Systems supporting seniors in poverty need an overhaul, and quickly

I found out about this blog and want to add something about a sector of this group which does not get much publicity and which I’m sure is growing: those between 60 and 65 who have lost their jobs, are unable to get work, and are not yet eligible to receive the full (OAS) pension at 65. My husband and I belong in this group and the only income we have is from CPP and because we started taking it early (at 60) the total of our two pensions is $450. a month. (Yes I had hoped, when I filled out the form stating I was the main caretaker for a child until 7 years of age, that that would be worth more than $15. a month in pension.)

Needless to say we are behind in our rent and bills, Hydro being the most pressing. We heard the Salvation Army would be able to help with arrears so we made an appointment and were told that the Salvation Army will only help if you make enough money to pay your rent and bills. Yes, you read that right. I was too stunned to reply: If we made enough money to pay our rent and bills, we would not be in arrears! She said our only option was to go to Ontario Works or we would be homeless. That was a happy day (maybe that is the plan? Compel the 60-somethings to commit suicide so they don’t have to deal with homeless seniors? Not so lol). My husband called Ontario Works and if we qualify we can expect “around $1,000. a month” but they will deduct our pensions from that – we cannot have any income other than the $1,000. a month. We are Canadian citizens, we have paid taxes all our lives, and we are frugal: we don’t own a car (therefore not paying insurance, gas, repairs, etc.), we never go out to dinner, we don’t even order in. I cut our hair (my colour comes in a box, on sale). Christmas and birthday presents are a thing of the past. In other words, it’s only a matter of time before we will be in arrears again because it is impossible to live on less than HALF of what is considered the level of poverty in Canada.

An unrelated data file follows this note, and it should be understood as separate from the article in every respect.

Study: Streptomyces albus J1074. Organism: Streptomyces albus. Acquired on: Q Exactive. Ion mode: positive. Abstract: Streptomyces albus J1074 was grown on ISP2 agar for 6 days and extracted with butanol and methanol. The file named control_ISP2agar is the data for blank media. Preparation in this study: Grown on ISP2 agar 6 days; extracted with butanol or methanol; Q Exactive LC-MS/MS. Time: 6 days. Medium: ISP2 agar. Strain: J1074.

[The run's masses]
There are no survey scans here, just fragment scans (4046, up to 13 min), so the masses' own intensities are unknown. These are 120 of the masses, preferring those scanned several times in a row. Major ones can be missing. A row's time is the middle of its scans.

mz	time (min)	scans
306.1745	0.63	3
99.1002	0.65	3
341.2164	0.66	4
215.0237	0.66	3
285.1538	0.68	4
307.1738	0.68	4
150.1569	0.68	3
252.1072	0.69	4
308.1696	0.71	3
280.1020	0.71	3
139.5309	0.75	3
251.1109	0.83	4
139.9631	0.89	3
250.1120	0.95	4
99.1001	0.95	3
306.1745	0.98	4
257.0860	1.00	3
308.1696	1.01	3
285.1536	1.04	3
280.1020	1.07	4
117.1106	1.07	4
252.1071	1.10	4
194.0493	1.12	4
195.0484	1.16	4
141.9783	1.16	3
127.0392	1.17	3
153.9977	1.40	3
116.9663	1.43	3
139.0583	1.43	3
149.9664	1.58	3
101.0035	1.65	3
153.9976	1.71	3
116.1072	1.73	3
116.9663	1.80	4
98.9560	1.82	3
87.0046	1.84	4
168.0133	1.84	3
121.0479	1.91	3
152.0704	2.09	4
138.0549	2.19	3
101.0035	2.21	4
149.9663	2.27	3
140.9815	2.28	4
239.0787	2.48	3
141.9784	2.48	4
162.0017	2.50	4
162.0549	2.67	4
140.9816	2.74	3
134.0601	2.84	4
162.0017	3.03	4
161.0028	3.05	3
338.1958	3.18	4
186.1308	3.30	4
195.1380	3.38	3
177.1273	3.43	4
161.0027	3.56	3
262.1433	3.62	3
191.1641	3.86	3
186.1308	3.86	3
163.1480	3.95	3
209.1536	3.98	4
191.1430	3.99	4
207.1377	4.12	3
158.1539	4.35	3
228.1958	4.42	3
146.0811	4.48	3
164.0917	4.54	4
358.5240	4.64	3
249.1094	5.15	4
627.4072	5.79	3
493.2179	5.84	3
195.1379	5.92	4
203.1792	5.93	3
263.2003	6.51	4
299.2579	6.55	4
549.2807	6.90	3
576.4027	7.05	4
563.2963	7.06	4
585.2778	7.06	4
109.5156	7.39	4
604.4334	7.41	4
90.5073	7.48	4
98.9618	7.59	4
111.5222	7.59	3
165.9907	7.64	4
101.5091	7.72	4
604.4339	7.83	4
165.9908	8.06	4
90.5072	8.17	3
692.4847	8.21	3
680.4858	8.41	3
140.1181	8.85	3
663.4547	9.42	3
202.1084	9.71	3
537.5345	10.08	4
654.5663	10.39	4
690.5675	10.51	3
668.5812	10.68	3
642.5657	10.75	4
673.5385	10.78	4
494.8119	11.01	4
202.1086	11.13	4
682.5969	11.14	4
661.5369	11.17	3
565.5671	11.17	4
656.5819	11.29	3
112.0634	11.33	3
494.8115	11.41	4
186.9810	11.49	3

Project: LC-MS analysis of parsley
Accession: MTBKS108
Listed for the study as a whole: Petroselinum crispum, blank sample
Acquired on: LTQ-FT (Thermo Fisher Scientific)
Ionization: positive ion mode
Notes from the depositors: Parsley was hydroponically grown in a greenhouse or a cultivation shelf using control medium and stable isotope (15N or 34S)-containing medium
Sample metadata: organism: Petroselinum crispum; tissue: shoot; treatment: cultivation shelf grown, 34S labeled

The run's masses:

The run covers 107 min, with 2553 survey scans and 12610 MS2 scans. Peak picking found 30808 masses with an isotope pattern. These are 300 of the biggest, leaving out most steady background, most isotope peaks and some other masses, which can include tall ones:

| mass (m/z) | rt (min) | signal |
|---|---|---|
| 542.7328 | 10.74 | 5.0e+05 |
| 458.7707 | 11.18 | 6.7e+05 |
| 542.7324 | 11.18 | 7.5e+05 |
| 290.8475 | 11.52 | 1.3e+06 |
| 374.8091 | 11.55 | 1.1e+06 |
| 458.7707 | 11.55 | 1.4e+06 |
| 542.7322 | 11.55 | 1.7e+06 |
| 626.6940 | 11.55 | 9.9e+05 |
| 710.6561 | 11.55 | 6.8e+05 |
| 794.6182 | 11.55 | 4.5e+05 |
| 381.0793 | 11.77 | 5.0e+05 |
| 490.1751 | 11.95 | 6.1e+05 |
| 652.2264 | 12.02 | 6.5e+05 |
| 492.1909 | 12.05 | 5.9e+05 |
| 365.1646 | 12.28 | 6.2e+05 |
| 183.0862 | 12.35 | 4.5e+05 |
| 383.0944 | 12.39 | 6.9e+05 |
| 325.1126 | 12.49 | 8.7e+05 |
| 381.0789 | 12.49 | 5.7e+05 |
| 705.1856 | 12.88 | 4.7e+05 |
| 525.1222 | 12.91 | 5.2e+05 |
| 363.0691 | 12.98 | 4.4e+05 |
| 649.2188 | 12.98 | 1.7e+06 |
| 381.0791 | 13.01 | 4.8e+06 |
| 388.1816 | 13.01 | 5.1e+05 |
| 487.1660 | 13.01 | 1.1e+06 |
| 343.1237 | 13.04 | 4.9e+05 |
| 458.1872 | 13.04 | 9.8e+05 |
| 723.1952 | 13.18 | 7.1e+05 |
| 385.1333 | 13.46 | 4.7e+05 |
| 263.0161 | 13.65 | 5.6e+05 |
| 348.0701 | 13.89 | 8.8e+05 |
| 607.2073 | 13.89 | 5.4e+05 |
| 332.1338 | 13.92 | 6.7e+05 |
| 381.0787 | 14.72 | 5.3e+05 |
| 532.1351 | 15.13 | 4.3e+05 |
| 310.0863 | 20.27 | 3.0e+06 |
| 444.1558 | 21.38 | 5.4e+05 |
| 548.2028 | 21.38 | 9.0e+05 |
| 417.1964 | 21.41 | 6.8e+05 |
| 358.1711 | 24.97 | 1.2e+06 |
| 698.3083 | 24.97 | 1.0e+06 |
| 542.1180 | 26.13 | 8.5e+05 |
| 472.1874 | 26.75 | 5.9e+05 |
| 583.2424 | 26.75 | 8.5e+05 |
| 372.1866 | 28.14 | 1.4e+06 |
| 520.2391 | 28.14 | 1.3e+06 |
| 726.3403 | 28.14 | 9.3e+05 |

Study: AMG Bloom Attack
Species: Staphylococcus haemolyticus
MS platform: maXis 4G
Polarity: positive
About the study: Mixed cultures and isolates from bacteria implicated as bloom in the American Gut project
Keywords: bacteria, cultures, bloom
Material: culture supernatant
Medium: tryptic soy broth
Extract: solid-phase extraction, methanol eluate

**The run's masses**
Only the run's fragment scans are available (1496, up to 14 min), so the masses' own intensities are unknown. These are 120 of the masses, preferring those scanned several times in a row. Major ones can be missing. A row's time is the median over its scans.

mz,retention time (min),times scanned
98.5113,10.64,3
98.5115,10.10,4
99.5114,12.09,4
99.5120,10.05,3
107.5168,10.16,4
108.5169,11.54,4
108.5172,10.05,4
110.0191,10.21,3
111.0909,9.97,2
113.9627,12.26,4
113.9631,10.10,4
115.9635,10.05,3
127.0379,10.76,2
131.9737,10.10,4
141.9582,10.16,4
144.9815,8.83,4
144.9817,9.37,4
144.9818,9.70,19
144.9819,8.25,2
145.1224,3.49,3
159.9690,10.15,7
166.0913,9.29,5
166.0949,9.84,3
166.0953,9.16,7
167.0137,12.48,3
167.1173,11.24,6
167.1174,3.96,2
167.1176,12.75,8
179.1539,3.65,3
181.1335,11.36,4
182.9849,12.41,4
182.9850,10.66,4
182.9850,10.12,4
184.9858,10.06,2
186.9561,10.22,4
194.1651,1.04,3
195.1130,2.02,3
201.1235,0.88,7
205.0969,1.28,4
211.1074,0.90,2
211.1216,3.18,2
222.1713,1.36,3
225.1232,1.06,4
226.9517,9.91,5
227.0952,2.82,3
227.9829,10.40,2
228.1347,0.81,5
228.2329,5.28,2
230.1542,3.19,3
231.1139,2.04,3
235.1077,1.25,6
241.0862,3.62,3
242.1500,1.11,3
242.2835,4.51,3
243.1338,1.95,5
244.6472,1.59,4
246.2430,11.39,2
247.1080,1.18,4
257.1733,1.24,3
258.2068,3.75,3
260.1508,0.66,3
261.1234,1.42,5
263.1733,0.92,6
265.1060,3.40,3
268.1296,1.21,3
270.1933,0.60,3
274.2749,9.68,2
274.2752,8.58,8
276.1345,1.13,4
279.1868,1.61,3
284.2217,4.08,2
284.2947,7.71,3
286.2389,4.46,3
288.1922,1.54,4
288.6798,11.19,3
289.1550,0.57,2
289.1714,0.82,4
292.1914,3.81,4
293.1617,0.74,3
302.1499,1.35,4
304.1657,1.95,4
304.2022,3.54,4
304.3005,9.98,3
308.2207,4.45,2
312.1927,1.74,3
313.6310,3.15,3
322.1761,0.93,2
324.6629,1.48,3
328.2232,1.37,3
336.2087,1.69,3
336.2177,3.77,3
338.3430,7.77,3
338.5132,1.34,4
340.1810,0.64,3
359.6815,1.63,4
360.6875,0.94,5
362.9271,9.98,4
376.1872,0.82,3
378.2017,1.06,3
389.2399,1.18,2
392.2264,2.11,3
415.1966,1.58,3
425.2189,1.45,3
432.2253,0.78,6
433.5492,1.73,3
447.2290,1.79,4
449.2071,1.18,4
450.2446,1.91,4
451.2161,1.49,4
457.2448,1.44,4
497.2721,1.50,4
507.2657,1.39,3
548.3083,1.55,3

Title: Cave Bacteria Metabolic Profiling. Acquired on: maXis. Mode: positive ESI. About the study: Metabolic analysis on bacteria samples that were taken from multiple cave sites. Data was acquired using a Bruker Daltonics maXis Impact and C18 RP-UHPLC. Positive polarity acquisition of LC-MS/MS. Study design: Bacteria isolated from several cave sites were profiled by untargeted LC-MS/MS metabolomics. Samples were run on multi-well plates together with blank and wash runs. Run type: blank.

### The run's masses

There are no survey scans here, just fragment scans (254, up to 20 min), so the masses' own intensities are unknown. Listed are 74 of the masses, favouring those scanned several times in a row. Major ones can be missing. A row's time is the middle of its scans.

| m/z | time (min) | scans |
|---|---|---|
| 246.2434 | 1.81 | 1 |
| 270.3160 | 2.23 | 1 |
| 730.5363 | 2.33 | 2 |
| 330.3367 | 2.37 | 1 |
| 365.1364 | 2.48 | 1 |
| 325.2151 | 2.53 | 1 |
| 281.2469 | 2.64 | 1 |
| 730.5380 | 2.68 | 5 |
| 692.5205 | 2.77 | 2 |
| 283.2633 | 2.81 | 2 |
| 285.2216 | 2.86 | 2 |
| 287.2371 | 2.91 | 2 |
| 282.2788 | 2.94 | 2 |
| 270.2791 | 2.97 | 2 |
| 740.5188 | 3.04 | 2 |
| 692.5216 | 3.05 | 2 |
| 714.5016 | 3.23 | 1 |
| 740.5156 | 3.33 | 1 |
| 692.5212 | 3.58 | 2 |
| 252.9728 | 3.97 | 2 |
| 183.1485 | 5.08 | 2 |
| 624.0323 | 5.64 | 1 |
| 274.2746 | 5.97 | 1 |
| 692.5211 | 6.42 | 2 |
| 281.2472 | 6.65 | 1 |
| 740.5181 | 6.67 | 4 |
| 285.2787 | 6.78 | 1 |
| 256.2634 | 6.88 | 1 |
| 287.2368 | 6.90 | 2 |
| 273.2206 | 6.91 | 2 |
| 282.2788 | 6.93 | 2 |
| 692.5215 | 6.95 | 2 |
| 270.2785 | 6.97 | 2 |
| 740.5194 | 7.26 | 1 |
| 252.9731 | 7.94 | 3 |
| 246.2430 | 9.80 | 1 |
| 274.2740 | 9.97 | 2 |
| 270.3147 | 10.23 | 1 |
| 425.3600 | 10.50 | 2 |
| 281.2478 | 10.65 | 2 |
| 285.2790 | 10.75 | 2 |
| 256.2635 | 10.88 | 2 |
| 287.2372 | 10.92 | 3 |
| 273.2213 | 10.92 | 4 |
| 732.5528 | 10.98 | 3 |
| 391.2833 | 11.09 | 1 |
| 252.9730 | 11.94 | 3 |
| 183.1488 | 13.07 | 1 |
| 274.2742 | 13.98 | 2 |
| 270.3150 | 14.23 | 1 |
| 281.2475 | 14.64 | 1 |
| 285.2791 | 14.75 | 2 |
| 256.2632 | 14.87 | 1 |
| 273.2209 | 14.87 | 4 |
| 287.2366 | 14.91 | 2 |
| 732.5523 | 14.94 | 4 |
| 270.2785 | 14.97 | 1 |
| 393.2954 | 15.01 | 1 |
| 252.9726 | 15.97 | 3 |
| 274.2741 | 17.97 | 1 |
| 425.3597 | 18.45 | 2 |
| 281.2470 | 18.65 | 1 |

We had an appointment with Ontario Works last week and this is how it went: they will not pay the rent arrears, they will not pay Hydro which was going to cut us off the next day. The case-worker said she would e-mail Hydro and ask them to delay until we went back to the Salvation Army and asked again if they would pay it. She had our last three months of bank statements in front of her, they had done a credit check and knew we had no credit cards, no source of income other than the pension, and our bank balance as of that day was $4.00, yet she didn’t ask how we were going to manage until the end of the month. Instead she said: “If your daughter gives you $20. you must report it and it will be deducted from your cheque.”

When people are worried about their very survival, when they are hounded by Hydro, Reliance, and landlord, they are living in constant anxiety and depression. And the last thing they need is to meet with someone from Ontario Works who lacks any sense of humanity or compassion. Prison is starting to look like a viable alternative (we have never committed a crime in our lives). At least we would have a roof over our heads and food (and hydro).

If poverty and crime are to be significantly reduced, then the systems in place – pensions, disability, social services –  need a major overhaul, and quickly because they are not working at all.